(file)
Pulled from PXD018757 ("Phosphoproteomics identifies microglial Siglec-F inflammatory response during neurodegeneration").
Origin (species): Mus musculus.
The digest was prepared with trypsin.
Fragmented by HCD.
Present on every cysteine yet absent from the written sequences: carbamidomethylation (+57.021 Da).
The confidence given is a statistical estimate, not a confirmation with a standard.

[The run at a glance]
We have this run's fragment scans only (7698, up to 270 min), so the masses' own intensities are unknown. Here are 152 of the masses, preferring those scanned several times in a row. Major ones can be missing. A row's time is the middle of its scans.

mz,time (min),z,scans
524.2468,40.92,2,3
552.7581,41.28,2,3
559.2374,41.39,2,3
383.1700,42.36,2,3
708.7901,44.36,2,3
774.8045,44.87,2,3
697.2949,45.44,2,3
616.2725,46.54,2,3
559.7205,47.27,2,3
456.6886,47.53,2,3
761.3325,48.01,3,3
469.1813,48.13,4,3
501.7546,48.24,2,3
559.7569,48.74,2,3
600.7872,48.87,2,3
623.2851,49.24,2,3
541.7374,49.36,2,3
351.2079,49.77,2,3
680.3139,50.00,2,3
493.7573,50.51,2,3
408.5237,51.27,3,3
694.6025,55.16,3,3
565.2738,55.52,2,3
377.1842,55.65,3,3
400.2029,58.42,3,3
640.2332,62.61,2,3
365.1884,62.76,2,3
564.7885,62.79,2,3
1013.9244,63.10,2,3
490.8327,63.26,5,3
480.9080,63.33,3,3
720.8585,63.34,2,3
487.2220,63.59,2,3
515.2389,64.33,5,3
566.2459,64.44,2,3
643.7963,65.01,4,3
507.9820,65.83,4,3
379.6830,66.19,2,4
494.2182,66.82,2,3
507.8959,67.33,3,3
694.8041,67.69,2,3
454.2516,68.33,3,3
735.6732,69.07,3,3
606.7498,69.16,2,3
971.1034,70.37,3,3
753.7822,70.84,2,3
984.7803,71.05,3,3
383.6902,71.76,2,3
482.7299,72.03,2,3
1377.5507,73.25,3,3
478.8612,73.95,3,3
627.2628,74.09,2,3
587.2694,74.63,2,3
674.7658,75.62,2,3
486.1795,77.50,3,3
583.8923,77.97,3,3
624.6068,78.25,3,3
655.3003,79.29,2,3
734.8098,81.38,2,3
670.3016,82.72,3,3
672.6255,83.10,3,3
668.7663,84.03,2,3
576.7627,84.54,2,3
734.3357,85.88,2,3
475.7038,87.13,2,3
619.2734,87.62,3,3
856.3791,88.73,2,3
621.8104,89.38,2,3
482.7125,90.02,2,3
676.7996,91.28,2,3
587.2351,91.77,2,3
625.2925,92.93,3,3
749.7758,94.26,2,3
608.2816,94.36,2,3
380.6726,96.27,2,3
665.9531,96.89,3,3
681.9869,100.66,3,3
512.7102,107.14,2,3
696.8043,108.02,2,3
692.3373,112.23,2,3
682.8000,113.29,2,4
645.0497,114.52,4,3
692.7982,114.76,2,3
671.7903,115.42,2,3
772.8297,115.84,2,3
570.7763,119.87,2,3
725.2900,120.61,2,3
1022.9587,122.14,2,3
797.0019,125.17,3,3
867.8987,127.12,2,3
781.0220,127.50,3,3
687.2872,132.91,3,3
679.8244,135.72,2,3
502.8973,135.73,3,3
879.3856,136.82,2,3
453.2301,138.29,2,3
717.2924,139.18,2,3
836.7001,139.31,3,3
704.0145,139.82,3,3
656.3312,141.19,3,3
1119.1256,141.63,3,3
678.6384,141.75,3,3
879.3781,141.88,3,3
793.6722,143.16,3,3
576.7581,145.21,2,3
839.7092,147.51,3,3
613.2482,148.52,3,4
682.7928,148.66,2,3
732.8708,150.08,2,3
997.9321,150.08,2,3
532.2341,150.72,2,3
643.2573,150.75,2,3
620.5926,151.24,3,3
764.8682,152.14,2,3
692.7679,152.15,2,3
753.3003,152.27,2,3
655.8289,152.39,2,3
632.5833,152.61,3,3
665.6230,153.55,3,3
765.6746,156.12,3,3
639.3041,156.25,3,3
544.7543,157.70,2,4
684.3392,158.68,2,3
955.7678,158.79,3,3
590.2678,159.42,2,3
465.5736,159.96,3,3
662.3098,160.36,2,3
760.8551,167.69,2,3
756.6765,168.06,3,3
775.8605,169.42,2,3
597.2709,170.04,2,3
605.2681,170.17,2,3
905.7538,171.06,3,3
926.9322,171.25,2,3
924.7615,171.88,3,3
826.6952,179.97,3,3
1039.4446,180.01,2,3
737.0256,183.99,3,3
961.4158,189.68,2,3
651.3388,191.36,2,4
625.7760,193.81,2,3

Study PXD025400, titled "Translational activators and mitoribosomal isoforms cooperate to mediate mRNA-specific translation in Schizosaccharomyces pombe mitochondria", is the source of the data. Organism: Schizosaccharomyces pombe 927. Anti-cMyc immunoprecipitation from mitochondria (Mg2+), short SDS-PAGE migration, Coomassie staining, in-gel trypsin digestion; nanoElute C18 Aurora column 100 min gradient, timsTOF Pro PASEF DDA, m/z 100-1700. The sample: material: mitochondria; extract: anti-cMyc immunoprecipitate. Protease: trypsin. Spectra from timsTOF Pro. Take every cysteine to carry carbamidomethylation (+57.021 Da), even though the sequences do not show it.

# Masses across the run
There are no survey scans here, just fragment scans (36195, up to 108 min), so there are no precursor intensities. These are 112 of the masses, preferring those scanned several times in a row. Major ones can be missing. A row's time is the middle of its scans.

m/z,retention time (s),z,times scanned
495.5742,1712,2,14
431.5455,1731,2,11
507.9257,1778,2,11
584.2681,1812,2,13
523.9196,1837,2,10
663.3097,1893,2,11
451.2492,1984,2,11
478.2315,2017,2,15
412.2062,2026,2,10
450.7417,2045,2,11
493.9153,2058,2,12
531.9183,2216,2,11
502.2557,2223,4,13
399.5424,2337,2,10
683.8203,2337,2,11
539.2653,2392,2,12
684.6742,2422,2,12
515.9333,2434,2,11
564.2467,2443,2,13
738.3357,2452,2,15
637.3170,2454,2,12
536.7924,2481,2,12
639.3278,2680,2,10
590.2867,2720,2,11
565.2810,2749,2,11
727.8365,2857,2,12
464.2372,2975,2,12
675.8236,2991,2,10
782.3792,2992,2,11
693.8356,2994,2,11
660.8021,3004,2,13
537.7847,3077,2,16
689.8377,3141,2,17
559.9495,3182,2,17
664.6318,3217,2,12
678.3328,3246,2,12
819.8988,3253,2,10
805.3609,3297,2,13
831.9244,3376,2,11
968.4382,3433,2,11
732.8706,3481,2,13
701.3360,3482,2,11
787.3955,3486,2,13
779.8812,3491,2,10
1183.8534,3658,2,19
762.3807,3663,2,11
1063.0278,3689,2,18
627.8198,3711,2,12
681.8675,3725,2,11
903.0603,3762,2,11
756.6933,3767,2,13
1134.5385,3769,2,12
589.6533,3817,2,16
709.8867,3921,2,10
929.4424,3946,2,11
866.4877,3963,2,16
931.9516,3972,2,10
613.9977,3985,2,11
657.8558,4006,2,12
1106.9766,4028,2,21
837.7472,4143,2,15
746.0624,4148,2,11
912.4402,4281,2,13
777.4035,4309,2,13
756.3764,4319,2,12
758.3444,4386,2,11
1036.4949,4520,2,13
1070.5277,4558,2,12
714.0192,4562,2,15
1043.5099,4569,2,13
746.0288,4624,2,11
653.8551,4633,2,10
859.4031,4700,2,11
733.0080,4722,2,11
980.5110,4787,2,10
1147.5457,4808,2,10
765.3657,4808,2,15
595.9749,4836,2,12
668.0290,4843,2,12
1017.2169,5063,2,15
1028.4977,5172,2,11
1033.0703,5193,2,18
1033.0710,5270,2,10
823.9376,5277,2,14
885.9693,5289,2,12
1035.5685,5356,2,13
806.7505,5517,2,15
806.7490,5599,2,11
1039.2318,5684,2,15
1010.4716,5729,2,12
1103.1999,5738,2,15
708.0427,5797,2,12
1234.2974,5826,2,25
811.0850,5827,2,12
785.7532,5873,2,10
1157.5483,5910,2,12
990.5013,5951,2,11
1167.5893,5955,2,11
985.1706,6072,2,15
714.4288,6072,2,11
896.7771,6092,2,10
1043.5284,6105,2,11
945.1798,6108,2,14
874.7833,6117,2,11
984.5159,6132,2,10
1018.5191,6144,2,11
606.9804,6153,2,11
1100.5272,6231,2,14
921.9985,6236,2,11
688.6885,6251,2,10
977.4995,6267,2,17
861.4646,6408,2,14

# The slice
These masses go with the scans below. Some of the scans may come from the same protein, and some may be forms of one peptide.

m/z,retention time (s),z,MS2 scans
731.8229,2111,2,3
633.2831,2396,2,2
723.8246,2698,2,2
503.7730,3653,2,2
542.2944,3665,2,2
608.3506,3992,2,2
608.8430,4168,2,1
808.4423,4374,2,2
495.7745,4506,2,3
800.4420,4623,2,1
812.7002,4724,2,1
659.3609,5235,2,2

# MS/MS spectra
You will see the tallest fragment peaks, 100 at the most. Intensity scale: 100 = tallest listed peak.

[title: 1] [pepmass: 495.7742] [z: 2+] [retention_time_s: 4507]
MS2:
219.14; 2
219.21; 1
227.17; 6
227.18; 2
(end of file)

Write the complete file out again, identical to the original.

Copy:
Pulled from PXD018757 ("Phosphoproteomics identifies microglial Siglec-F inflammatory response during neurodegeneration").
Origin (species): Mus musculus.
The digest was prepared with trypsin.
Fragmented by HCD.
Present on every cysteine yet absent from the written sequences: carbamidomethylation (+57.021 Da).
The confidence given is a statistical estimate, not a confirmation with a standard.

[The run at a glance]
We have this run's fragment scans only (7698, up to 270 min), so the masses' own intensities are unknown. Here are 152 of the masses, preferring those scanned several times in a row. Major ones can be missing. A row's time is the middle of its scans.

mz,time (min),z,scans
524.2468,40.92,2,3
552.7581,41.28,2,3
559.2374,41.39,2,3
383.1700,42.36,2,3
708.7901,44.36,2,3
774.8045,44.87,2,3
697.2949,45.44,2,3
616.2725,46.54,2,3
559.7205,47.27,2,3
456.6886,47.53,2,3
761.3325,48.01,3,3
469.1813,48.13,4,3
501.7546,48.24,2,3
559.7569,48.74,2,3
600.7872,48.87,2,3
623.2851,49.24,2,3
541.7374,49.36,2,3
351.2079,49.77,2,3
680.3139,50.00,2,3
493.7573,50.51,2,3
408.5237,51.27,3,3
694.6025,55.16,3,3
565.2738,55.52,2,3
377.1842,55.65,3,3
400.2029,58.42,3,3
640.2332,62.61,2,3
365.1884,62.76,2,3
564.7885,62.79,2,3
1013.9244,63.10,2,3
490.8327,63.26,5,3
480.9080,63.33,3,3
720.8585,63.34,2,3
487.2220,63.59,2,3
515.2389,64.33,5,3
566.2459,64.44,2,3
643.7963,65.01,4,3
507.9820,65.83,4,3
379.6830,66.19,2,4
494.2182,66.82,2,3
507.8959,67.33,3,3
694.8041,67.69,2,3
454.2516,68.33,3,3
735.6732,69.07,3,3
606.7498,69.16,2,3
971.1034,70.37,3,3
753.7822,70.84,2,3
984.7803,71.05,3,3
383.6902,71.76,2,3
482.7299,72.03,2,3
1377.5507,73.25,3,3
478.8612,73.95,3,3
627.2628,74.09,2,3
587.2694,74.63,2,3
674.7658,75.62,2,3
486.1795,77.50,3,3
583.8923,77.97,3,3
624.6068,78.25,3,3
655.3003,79.29,2,3
734.8098,81.38,2,3
670.3016,82.72,3,3
672.6255,83.10,3,3
668.7663,84.03,2,3
576.7627,84.54,2,3
734.3357,85.88,2,3
475.7038,87.13,2,3
619.2734,87.62,3,3
856.3791,88.73,2,3
621.8104,89.38,2,3
482.7125,90.02,2,3
676.7996,91.28,2,3
587.2351,91.77,2,3
625.2925,92.93,3,3
749.7758,94.26,2,3
608.2816,94.36,2,3
380.6726,96.27,2,3
665.9531,96.89,3,3
681.9869,100.66,3,3
512.7102,107.14,2,3
696.8043,108.02,2,3
692.3373,112.23,2,3
682.8000,113.29,2,4
645.0497,114.52,4,3
692.7982,114.76,2,3
671.7903,115.42,2,3
772.8297,115.84,2,3
570.7763,119.87,2,3
725.2900,120.61,2,3
1022.9587,122.14,2,3
797.0019,125.17,3,3
867.8987,127.12,2,3
781.0220,127.50,3,3
687.2872,132.91,3,3
679.8244,135.72,2,3
502.8973,135.73,3,3
879.3856,136.82,2,3
453.2301,138.29,2,3
717.2924,139.18,2,3
836.7001,139.31,3,3
704.0145,139.82,3,3
656.3312,141.19,3,3
1119.1256,141.63,3,3
678.6384,141.75,3,3
879.3781,141.88,3,3
793.6722,143.16,3,3
576.7581,145.21,2,3
839.7092,147.51,3,3
613.2482,148.52,3,4
682.7928,148.66,2,3
732.8708,150.08,2,3
997.9321,150.08,2,3
532.2341,150.72,2,3
643.2573,150.75,2,3
620.5926,151.24,3,3
764.8682,152.14,2,3
692.7679,152.15,2,3
753.3003,152.27,2,3
655.8289,152.39,2,3
632.5833,152.61,3,3
665.6230,153.55,3,3
765.6746,156.12,3,3
639.3041,156.25,3,3
544.7543,157.70,2,4
684.3392,158.68,2,3
955.7678,158.79,3,3
590.2678,159.42,2,3
465.5736,159.96,3,3
662.3098,160.36,2,3
760.8551,167.69,2,3
756.6765,168.06,3,3
775.8605,169.42,2,3
597.2709,170.04,2,3
605.2681,170.17,2,3
905.7538,171.06,3,3
926.9322,171.25,2,3
924.7615,171.88,3,3
826.6952,179.97,3,3
1039.4446,180.01,2,3
737.0256,183.99,3,3
961.4158,189.68,2,3
651.3388,191.36,2,4
625.7760,193.81,2,3

Study PXD025400, titled "Translational activators and mitoribosomal isoforms cooperate to mediate mRNA-specific translation in Schizosaccharomyces pombe mitochondria", is the source of the data. Organism: Schizosaccharomyces pombe 927. Anti-cMyc immunoprecipitation from mitochondria (Mg2+), short SDS-PAGE migration, Coomassie staining, in-gel trypsin digestion; nanoElute C18 Aurora column 100 min gradient, timsTOF Pro PASEF DDA, m/z 100-1700. The sample: material: mitochondria; extract: anti-cMyc immunoprecipitate. Protease: trypsin. Spectra from timsTOF Pro. Take every cysteine to carry carbamidomethylation (+57.021 Da), even though the sequences do not show it.

# Masses across the run
There are no survey scans here, just fragment scans (36195, up to 108 min), so there are no precursor intensities. These are 112 of the masses, preferring those scanned several times in a row. Major ones can be missing. A row's time is the middle of its scans.

m/z,retention time (s),z,times scanned
495.5742,1712,2,14
431.5455,1731,2,11
507.9257,1778,2,11
584.2681,1812,2,13
523.9196,1837,2,10
663.3097,1893,2,11
451.2492,1984,2,11
478.2315,2017,2,15
412.2062,2026,2,10
450.7417,2045,2,11
493.9153,2058,2,12
531.9183,2216,2,11
502.2557,2223,4,13
399.5424,2337,2,10
683.8203,2337,2,11
539.2653,2392,2,12
684.6742,2422,2,12
515.9333,2434,2,11
564.2467,2443,2,13
738.3357,2452,2,15
637.3170,2454,2,12
536.7924,2481,2,12
639.3278,2680,2,10
590.2867,2720,2,11
565.2810,2749,2,11
727.8365,2857,2,12
464.2372,2975,2,12
675.8236,2991,2,10
782.3792,2992,2,11
693.8356,2994,2,11
660.8021,3004,2,13
537.7847,3077,2,16
689.8377,3141,2,17
559.9495,3182,2,17
664.6318,3217,2,12
678.3328,3246,2,12
819.8988,3253,2,10
805.3609,3297,2,13
831.9244,3376,2,11
968.4382,3433,2,11
732.8706,3481,2,13
701.3360,3482,2,11
787.3955,3486,2,13
779.8812,3491,2,10
1183.8534,3658,2,19
762.3807,3663,2,11
1063.0278,3689,2,18
627.8198,3711,2,12
681.8675,3725,2,11
903.0603,3762,2,11
756.6933,3767,2,13
1134.5385,3769,2,12
589.6533,3817,2,16
709.8867,3921,2,10
929.4424,3946,2,11
866.4877,3963,2,16
931.9516,3972,2,10
613.9977,3985,2,11
657.8558,4006,2,12
1106.9766,4028,2,21
837.7472,4143,2,15
746.0624,4148,2,11
912.4402,4281,2,13
777.4035,4309,2,13
756.3764,4319,2,12
758.3444,4386,2,11
1036.4949,4520,2,13
1070.5277,4558,2,12
714.0192,4562,2,15
1043.5099,4569,2,13
746.0288,4624,2,11
653.8551,4633,2,10
859.4031,4700,2,11
733.0080,4722,2,11
980.5110,4787,2,10
1147.5457,4808,2,10
765.3657,4808,2,15
595.9749,4836,2,12
668.0290,4843,2,12
1017.2169,5063,2,15
1028.4977,5172,2,11
1033.0703,5193,2,18
1033.0710,5270,2,10
823.9376,5277,2,14
885.9693,5289,2,12
1035.5685,5356,2,13
806.7505,5517,2,15
806.7490,5599,2,11
1039.2318,5684,2,15
1010.4716,5729,2,12
1103.1999,5738,2,15
708.0427,5797,2,12
1234.2974,5826,2,25
811.0850,5827,2,12
785.7532,5873,2,10
1157.5483,5910,2,12
990.5013,5951,2,11
1167.5893,5955,2,11
985.1706,6072,2,15
714.4288,6072,2,11
896.7771,6092,2,10
1043.5284,6105,2,11
945.1798,6108,2,14
874.7833,6117,2,11
984.5159,6132,2,10
1018.5191,6144,2,11
606.9804,6153,2,11
1100.5272,6231,2,14
921.9985,6236,2,11
688.6885,6251,2,10
977.4995,6267,2,17
861.4646,6408,2,14

# The slice
These masses go with the scans below. Some of the scans may come from the same protein, and some may be forms of one peptide.

m/z,retention time (s),z,MS2 scans
731.8229,2111,2,3
633.2831,2396,2,2
723.8246,2698,2,2
503.7730,3653,2,2
542.2944,3665,2,2
608.3506,3992,2,2
608.8430,4168,2,1
808.4423,4374,2,2
495.7745,4506,2,3
800.4420,4623,2,1
812.7002,4724,2,1
659.3609,5235,2,2

# MS/MS spectra
You will see the tallest fragment peaks, 100 at the most. Intensity scale: 100 = tallest listed peak.

[title: 1] [pepmass: 495.7742] [z: 2+] [retention_time_s: 4507]
MS2:
219.14; 2
219.21; 1
227.17; 6
227.18; 2